The anti-Semitic claim has no grounding and is thus vacuous in my opinion, because the issue here revolves around unjust killing, regardless of religion or any other discriminatory variable. But the problem is that Israel’s ‘slaughter’ is not one-sided; there are a number of factions in Palestinian territorities and across the middle-east – and indeed the world – that commit such crimes. And to make such a stand against Israel at the same time as supporting links with the West Bank and Gaza, invariably suggests that we only act selectively against unlawful killing. 

I understand there are times when action needs to be taken. I am glad that the NUJ campaigned feverishly against apartheid in South Africa as it is difficult to stand back and watch such atrocities being carried out by the government against its own people and not act. But this just indicates how difficult it is to know whether or not to speak out – a quandary that humanitarian agencies have particularly had to struggle with to no apparent avail.

Being political as a union, regardless of whether it’s with a big or a small “P”, is perhaps inevitable. The way some members proudly say that we are not affiliated to the Labour party wears thin when the union refuses to be neutral internationally. And evidently if we focus and vote on every issue of this sort that rears its head then we get to the point where we are deeply embroiled in a web of political concerns. The danger therefore is that further politicisation may well have worrying implications: it could not only weaken and fragment the union both internally and externally and threaten the power of the union’s voice, but also detract it from its original purpose of representing and protecting its men and women on the ground.

Olivia Lang, Nottingham branch member


Campaigning organisations

April 15, 2007

A number of campaigning organizations have made their presence at the NUJ centenary conference. Among them were trade union councils, the Stop the War Coalition, Palestine Solidarity campaign, UN Refugee Agency, Cuba Solidarity Campaign, War on Want, Search Light 2007 Campaign and Thompsons Solicitors.

The representatives looked very active during the three day centenary celebration at Holiday Inn Birmingham, the birthplace of the NUJ.

Stop the War Coalition organized talks to discuss issues including Islamophobia, the media and the “War on Terror”.

Stop the War brought leading  speakers including Michelle Stanistreet, Steve Usher from Express and Star, Andrew Murray (Chair, Stop the War Coalition), NEC member Pete Murray, and other important speakers during their talks.

Trade union councils, Cuba Solidarity Campaign, Palestine Solidarity Campaign, Search Lights 2007 Campaign , Thompsons Solicitors, War on Want, and UNHCR Refugee Agency messages were taken well by the participants who contributed towards to the fund raising activities of these organizations.

The organizations distributed leaflets and informed participants about their upcoming events.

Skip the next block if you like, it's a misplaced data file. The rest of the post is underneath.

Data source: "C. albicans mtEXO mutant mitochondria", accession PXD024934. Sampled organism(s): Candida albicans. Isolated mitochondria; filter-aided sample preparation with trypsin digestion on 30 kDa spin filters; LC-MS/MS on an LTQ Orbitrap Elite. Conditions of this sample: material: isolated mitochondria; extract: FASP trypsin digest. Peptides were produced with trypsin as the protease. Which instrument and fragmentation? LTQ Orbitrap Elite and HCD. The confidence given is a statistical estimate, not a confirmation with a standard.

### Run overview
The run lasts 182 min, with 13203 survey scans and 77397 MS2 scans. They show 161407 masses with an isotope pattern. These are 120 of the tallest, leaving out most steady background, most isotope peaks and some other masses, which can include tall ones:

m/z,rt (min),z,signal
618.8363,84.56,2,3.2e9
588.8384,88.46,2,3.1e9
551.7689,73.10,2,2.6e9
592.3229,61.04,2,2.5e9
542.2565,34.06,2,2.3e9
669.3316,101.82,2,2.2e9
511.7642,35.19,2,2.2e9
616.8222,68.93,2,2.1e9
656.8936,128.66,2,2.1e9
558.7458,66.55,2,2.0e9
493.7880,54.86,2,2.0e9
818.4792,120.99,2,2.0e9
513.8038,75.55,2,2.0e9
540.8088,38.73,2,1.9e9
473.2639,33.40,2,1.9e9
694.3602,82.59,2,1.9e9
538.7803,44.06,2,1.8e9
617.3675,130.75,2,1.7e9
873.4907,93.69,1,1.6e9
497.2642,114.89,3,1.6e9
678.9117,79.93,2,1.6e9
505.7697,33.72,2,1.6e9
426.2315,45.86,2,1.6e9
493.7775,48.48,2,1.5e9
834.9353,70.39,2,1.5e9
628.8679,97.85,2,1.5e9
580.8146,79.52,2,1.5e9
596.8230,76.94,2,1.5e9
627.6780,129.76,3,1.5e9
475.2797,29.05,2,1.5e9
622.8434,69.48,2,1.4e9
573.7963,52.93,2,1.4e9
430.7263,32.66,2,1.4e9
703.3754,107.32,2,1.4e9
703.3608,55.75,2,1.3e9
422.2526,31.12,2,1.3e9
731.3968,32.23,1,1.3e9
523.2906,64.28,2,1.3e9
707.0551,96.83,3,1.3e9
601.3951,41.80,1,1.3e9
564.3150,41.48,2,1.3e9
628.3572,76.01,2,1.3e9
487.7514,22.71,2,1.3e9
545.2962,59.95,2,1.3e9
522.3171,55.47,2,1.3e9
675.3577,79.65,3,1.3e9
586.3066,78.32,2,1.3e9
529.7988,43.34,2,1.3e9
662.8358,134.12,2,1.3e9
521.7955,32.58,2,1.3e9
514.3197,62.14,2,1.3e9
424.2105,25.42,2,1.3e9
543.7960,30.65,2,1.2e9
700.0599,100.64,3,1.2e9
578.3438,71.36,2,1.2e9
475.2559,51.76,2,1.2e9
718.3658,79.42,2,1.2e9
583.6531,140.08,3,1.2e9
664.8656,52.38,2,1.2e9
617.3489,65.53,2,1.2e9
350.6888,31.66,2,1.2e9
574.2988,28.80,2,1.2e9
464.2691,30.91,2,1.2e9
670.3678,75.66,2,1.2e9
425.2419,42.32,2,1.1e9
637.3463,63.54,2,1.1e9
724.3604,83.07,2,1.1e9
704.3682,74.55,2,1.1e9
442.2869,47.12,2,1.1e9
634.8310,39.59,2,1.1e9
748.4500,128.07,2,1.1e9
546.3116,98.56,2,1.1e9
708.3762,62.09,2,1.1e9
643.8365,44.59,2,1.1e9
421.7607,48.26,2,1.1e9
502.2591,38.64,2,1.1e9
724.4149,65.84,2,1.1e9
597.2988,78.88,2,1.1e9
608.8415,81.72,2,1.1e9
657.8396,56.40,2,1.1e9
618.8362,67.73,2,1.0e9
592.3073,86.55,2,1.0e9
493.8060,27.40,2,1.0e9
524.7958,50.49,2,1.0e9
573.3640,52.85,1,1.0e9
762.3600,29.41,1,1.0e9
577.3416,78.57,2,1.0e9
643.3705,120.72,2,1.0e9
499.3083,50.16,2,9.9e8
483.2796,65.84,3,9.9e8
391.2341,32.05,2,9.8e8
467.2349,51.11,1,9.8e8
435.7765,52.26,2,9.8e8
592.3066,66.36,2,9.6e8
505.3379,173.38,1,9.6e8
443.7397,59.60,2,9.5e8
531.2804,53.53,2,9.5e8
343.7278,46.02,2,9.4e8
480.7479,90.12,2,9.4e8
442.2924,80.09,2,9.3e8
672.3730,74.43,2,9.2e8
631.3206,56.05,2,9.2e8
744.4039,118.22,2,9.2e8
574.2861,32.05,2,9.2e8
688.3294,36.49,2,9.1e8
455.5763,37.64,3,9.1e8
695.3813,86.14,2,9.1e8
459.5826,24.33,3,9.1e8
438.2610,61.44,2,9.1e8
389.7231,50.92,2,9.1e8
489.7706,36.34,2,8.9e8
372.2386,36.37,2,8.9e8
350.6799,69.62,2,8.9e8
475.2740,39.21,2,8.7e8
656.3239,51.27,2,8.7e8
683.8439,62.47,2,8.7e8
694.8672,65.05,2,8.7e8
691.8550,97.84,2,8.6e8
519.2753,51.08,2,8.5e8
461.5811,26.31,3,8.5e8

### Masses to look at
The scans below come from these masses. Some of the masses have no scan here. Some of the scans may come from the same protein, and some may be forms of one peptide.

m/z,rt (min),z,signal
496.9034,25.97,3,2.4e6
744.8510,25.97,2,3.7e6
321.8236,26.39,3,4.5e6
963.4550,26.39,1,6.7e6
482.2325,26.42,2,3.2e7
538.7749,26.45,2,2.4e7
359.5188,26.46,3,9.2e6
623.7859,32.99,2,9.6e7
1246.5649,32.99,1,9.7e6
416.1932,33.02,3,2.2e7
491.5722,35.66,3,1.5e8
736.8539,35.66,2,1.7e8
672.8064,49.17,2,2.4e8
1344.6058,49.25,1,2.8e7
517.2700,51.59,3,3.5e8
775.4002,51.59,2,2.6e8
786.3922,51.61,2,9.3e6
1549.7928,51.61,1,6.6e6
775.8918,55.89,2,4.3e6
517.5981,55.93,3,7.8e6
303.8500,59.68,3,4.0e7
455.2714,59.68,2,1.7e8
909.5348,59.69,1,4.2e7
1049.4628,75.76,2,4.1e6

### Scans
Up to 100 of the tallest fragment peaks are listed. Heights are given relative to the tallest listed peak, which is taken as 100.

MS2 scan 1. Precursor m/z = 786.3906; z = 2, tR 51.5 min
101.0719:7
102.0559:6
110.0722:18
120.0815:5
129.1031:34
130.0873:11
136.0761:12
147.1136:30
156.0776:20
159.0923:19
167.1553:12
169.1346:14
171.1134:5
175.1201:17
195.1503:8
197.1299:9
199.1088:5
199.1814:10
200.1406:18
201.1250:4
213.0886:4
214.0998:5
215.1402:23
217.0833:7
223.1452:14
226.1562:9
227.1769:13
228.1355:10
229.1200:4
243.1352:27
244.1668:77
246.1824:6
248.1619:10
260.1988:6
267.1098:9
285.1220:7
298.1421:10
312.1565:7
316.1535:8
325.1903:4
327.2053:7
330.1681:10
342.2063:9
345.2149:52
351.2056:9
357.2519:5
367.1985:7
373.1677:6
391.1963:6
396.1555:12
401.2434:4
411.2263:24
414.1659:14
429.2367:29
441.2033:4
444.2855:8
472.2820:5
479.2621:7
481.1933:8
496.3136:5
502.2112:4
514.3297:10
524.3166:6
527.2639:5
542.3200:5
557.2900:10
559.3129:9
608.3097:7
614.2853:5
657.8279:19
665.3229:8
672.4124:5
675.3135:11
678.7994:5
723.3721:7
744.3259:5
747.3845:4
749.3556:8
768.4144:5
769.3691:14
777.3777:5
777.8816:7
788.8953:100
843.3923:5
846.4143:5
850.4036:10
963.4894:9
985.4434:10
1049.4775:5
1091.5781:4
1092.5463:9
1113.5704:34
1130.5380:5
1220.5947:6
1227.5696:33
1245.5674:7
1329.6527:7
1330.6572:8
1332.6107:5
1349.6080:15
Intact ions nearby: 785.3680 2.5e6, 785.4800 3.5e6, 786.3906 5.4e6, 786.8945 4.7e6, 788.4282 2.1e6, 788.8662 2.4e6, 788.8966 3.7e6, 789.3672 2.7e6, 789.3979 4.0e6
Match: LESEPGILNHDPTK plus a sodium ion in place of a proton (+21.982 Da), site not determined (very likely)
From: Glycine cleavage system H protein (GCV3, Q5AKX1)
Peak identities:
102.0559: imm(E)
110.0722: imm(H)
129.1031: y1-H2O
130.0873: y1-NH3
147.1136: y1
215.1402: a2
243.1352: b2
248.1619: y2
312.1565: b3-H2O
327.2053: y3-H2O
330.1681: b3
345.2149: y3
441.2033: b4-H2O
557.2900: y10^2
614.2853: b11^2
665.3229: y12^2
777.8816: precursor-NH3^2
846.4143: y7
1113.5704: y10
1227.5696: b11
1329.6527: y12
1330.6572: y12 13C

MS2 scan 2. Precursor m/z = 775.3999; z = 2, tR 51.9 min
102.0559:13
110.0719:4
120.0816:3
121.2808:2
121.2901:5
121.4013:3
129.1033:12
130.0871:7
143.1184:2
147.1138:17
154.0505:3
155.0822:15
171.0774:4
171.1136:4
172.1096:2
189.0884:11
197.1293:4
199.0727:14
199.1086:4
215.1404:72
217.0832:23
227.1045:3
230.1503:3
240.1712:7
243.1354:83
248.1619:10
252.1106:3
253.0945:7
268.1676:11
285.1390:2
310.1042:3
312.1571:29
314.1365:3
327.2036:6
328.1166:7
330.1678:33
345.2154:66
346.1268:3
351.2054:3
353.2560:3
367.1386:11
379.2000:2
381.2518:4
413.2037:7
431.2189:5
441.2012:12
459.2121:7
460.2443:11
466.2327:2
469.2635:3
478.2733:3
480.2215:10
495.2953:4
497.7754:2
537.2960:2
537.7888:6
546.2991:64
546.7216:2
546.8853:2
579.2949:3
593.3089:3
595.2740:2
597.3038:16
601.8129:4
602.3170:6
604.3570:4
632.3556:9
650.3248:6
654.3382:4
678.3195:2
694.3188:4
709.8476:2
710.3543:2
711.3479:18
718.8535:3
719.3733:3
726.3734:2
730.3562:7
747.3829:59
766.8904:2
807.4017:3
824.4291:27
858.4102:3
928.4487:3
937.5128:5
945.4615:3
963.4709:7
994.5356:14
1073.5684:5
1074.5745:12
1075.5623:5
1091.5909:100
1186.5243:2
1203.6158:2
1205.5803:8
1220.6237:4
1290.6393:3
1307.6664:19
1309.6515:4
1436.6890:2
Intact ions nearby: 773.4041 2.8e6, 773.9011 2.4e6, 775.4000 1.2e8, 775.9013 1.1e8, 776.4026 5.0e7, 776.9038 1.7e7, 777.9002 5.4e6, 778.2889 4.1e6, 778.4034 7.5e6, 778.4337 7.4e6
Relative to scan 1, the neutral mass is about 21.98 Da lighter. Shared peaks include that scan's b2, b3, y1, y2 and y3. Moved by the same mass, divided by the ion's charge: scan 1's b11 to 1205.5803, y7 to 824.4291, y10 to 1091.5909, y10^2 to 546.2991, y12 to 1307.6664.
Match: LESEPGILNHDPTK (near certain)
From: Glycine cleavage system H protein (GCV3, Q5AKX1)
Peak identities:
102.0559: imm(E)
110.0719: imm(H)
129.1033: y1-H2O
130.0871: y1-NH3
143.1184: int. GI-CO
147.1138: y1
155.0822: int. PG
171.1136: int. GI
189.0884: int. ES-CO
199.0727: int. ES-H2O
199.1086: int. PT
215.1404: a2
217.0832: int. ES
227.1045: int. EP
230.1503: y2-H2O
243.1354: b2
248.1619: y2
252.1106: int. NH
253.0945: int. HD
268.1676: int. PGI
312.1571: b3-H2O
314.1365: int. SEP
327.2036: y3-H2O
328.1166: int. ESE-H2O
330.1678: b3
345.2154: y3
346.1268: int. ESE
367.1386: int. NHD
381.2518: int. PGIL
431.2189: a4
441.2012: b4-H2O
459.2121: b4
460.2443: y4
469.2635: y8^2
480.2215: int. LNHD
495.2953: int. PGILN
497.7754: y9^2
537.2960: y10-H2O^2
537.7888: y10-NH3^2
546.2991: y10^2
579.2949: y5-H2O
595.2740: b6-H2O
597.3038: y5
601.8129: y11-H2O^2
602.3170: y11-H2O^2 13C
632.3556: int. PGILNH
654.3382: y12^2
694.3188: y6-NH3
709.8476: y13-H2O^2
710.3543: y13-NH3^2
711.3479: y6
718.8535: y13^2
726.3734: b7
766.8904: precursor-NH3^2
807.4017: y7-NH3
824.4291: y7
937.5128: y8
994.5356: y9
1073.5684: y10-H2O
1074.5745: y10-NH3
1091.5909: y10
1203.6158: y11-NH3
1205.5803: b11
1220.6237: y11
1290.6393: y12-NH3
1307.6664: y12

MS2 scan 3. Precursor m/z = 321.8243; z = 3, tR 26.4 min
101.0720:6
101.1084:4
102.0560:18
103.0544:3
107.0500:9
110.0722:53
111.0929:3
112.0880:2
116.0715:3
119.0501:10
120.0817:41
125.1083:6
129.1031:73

Palestine Solidarity Campaign announced that a National Demonstration and Rally in London will take place on 9th of June 2007.


More posts to come Monday

April 15, 2007

The conference training room is closing down, so we’ll be posting from the one student’s laptop for the rest of the day – more posts to come when the students get home tomorrow.


Finance roundup: subs go up, Dear quotes Trotsky

April 14, 2007

Members at the N.U.J. Annual Delegates Meeting in Birmingham voted on Saturday morning to raise the yearly subscriptions to the Union.

This will mean that members on Grade 1 will pay an extra £5.68, Grade 2 will pay an extra £7.00 and Grade 3 an extra £9.60. Speakers who supported the motion made mention of the recruiting power of a simple and fair subscription system.

The average wage increase for N.U.J. members is £2,000 per year. When asked to contribute to increased subscriptions, proposers of the motion said, most people say that they are saving for a mortgage or car or other expence. They seem to be unaware, until it is pointed out to them, that unions are responsible for negotiating their better pay and conditions.

General Secretary Jeremy Dear quoted Leon Trotsky, saying “Finances are the sinews of war”.

Other finance motions

A motion that sought to raise the minimum subscription that any individual would pay – to £75 – was defeated.

Conference also voted for a motion which instructed the National Executive Council to give effect to the principle that “…members in New Media departments of established media workplaces should normally pay subs at the same rate as their colleages”.

Delegates further carried a motion which means that students will now pay a subscription of £25 “…contribution to cover the the full duration of their course”, and “…receive a 25% discount on their first year’s full membership if they apply within 12 months of completing the course for which they were granted student membership”.

Speakers passionately refered to students as being the future of the Union movement. These references were generally greeted with enthusiastic applause.

Three other uncontoversial motions were passed without debate. Number 72 dealt with the ease with which it will now be possible for members to pay their subs by direct debit or credit card.

Number 74 instructed the N.E.C. to “…investigate the availability of libel/defamation insurance policies for freelance journalists in the Republic of Ireland”.

Finally, under this Finance Section, motion 75 asked the N.E.C. to provide “…a handbook or electronic guidance for branch treasurers on the effective control of branch finances”.

This proved to be a highly popular idea, as most Union activists are aware of how difficult it can be to elect a Treasurer in their branch. Any help that budding Treasurers can get will be gladly received.

The often controversial Finance Sector of the A.D.M. was was quite swiftly completed with little contentious debate.